Counseling for Postpartum
Counseling for Individuals Experiencing Postpartum Mood Disorders
In some cases, new moms experience intense feelings and changes in their mood.
While some influx in emotion and heightened response is to be expected secondary to hormonal shifts related to pregnancy, birth, and lack of sleep – overwhelming emotional response interfering with your ability to function and care for yourself and your baby can be a sign of a Perinatal or Postpartum Mood Disorder.
Perinatal Mood & Anxiety Disorders are much more complex than what is commonly discussed. This encompasses Depression, Anxiety, Obsessive Symptoms, Post Traumatic Stress Disorder, Bipolar Mood Disorders, and Postpartum Psychosis.
These experiences are serious in nature and deserve comprehensive treatment with postpartum counseling.
"The Baby Blues"
It is estimated that up to 80% of women experience what is referred to as “the baby blues” Nearly 20% of those who experience baby blues will develop clinical postpartum depression with 1 in 8 women experiencing significant symptoms.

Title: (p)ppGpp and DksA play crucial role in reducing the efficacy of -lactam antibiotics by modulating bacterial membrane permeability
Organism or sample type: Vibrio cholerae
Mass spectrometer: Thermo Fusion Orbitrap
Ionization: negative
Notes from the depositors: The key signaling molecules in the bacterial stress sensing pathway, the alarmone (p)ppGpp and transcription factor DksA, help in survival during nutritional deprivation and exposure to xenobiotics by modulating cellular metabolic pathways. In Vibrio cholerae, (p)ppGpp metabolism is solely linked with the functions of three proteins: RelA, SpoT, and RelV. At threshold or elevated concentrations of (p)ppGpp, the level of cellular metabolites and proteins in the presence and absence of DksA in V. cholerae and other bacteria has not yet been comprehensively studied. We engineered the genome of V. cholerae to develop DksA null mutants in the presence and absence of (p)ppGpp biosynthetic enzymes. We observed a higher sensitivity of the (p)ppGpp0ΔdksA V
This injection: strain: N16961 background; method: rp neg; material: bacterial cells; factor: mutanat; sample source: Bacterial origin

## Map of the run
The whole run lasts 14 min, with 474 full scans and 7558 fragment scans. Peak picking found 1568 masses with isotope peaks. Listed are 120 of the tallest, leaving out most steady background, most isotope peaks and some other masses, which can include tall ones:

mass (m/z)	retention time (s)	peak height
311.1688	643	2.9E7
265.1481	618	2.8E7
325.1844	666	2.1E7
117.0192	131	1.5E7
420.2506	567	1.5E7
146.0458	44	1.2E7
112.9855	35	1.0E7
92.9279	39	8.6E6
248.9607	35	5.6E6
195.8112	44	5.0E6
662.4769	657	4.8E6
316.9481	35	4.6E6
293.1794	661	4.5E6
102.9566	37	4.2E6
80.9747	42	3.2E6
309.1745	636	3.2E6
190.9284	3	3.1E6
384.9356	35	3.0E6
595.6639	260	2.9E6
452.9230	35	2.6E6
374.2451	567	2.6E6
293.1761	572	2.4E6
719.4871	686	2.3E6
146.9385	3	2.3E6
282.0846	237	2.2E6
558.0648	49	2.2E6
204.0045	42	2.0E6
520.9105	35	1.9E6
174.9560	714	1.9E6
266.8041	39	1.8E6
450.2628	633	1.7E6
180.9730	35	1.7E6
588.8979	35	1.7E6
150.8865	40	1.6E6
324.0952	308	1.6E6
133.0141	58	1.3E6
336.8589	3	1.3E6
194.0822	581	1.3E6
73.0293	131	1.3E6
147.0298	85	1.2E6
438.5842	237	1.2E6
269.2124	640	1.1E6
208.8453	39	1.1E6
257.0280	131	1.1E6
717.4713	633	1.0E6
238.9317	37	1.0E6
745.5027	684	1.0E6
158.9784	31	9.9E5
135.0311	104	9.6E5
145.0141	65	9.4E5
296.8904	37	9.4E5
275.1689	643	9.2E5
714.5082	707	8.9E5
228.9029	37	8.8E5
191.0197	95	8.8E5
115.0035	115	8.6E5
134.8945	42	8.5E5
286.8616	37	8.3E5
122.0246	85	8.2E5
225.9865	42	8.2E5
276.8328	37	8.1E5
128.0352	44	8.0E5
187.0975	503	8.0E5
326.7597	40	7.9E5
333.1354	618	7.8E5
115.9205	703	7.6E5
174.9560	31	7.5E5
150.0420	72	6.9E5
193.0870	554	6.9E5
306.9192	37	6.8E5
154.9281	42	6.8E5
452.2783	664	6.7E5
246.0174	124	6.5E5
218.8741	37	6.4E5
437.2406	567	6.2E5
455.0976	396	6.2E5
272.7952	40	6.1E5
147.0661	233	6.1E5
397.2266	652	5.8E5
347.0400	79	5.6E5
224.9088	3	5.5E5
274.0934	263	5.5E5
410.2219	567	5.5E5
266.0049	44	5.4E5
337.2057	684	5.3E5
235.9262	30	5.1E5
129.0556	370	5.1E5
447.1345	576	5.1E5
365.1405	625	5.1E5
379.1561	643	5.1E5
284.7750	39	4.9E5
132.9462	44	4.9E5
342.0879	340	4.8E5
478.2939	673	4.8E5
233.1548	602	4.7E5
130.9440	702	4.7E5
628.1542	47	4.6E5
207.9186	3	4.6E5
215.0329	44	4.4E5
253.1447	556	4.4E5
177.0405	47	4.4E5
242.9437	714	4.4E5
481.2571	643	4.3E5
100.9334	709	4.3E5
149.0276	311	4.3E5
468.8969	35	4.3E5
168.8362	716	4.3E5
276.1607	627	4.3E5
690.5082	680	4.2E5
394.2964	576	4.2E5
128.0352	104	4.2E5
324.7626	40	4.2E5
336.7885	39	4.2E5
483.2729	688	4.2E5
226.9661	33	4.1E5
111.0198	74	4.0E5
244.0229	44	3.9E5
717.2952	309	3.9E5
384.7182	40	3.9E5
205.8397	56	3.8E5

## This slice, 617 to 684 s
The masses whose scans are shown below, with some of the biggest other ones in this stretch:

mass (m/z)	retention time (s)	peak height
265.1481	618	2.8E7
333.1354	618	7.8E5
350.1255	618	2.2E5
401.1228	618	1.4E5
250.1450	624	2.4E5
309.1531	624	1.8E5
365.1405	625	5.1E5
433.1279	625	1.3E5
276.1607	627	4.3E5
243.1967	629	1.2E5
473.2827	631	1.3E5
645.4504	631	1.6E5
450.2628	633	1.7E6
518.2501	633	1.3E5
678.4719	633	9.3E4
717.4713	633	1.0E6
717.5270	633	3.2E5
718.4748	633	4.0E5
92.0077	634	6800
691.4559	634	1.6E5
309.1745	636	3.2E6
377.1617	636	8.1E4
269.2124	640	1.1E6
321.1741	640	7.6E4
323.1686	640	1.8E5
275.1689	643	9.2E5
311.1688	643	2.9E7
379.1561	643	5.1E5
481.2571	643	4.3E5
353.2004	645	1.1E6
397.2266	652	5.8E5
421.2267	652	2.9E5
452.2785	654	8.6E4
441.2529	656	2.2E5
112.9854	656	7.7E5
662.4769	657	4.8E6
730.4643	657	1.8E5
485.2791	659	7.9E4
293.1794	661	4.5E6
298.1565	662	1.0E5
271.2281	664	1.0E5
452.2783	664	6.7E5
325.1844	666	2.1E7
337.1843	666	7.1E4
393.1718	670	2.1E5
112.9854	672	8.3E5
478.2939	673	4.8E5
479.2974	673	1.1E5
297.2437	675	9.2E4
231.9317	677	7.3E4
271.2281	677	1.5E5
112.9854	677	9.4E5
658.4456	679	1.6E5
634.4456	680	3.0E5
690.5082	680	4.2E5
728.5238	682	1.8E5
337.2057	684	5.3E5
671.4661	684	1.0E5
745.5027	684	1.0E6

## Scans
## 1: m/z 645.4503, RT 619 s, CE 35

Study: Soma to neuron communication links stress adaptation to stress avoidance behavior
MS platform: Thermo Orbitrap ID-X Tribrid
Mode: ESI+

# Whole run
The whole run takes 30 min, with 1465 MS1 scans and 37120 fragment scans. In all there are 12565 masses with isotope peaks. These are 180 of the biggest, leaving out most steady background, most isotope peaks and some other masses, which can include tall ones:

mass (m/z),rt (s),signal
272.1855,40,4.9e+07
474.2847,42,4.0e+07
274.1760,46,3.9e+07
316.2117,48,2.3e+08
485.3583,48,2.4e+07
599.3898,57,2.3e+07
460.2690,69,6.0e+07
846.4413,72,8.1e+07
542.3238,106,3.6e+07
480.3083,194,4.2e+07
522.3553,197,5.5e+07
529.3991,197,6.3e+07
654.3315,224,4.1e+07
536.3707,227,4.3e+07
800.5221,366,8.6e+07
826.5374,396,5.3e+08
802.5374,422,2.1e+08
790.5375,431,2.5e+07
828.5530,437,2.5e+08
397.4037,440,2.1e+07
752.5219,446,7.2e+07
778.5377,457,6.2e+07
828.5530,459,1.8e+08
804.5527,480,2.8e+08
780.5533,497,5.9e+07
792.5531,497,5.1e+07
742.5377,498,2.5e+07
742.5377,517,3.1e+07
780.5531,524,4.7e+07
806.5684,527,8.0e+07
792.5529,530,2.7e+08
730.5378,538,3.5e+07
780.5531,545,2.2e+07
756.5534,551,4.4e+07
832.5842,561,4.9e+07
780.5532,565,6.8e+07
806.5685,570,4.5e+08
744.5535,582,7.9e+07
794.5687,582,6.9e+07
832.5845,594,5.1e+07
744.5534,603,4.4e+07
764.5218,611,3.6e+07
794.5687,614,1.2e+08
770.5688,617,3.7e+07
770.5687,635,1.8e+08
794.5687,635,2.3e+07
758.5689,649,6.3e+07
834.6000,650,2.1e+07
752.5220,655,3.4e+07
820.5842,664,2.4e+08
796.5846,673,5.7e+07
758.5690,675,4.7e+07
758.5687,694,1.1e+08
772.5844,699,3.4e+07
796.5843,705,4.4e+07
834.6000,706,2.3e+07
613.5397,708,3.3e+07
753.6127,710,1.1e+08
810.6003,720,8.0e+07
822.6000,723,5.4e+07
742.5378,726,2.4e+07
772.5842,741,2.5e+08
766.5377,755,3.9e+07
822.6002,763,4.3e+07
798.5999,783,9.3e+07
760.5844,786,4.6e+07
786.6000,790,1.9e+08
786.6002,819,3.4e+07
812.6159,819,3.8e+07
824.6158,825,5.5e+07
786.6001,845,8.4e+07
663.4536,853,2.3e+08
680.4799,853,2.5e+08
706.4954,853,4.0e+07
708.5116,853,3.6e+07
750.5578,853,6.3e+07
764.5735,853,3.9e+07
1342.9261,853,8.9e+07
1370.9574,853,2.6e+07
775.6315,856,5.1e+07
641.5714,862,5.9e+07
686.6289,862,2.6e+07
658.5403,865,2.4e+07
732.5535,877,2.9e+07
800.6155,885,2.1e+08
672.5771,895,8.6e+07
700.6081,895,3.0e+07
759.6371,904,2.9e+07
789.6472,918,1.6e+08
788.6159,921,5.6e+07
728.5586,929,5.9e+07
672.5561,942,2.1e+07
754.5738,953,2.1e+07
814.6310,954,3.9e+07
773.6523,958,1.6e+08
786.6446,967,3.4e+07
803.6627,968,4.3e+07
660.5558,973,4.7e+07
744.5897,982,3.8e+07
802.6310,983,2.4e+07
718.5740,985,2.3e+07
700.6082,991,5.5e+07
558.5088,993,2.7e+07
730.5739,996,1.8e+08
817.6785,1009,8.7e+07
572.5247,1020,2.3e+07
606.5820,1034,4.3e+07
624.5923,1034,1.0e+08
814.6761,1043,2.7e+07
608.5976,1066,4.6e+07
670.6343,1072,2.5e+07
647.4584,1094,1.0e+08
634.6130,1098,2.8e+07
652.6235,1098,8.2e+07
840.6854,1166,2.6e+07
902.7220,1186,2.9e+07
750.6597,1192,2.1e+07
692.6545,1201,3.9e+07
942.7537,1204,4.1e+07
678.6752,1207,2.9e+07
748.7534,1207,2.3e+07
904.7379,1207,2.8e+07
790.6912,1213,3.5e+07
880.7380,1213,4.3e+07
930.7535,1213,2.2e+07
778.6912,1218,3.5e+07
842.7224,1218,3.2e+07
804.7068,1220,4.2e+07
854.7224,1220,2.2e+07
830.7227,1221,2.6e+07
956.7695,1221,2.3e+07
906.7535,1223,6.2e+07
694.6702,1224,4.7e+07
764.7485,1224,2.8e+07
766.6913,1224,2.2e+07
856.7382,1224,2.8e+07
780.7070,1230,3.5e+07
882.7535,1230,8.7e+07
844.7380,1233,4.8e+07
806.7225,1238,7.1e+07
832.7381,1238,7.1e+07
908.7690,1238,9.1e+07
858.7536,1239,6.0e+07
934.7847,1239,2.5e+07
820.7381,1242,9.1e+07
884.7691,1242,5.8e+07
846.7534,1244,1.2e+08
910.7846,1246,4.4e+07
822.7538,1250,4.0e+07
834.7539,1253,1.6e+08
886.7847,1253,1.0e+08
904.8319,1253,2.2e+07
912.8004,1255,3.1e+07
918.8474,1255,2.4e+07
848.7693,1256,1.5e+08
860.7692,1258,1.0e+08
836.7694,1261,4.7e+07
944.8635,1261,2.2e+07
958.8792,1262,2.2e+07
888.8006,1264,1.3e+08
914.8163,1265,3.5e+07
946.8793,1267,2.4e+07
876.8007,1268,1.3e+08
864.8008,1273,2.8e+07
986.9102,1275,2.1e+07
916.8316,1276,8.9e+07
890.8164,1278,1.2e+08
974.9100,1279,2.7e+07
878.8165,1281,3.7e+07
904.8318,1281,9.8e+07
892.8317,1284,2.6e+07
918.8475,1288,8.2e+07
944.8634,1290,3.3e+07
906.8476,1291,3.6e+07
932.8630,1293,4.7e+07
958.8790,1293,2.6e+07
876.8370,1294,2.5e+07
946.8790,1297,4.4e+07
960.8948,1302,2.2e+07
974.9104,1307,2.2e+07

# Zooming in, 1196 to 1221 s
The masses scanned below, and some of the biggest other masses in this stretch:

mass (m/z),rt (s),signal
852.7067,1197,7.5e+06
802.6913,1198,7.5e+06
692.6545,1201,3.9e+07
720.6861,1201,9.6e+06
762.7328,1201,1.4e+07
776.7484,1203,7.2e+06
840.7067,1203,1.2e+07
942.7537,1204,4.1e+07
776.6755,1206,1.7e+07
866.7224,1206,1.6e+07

If you or your partner are experiencing, please know that there is help:
- Difficulty bonding with your baby
- Anger, anxiety, guilt, hopelessness, loss of interest or pleasure in activities, mood swings, panic attacks
- Unexplained crying, irritability, restlessness
- Fatigue or loss of appetite
- Weight gain or loss
- Difficulty concentrating, intrusive thoughts
- Depression or fear
- Difficulty sleeping or repeatedly going over thoughts
Approximately 6% of pregnant women and 10% of women in the postpartum period develop anxiety.
Please know that if you are experiencing these symptoms you are not alone and we are here to help.
Counseling for Postpartum Issues
Serving Children, Families, Couples and Adults who are struggling to find a way through difficulties
Therapy for adults struggling with depression, anxiety, issues, substance use recovery, etc.
Cameron, E. E., Sedov, I. D., & Tomfohr-Madsen, L. M. (2016). Prevalence of paternal depression in pregnancy and the postpartum: an updated meta-analysis. Journal of affective disorders, 206, 189-203.
Goodman, J. H. (2004). Paternal postpartum depression, its relationship to maternal postpartum depression, and implications for family health. Journal of advanced nursing, 45(1), 26-35.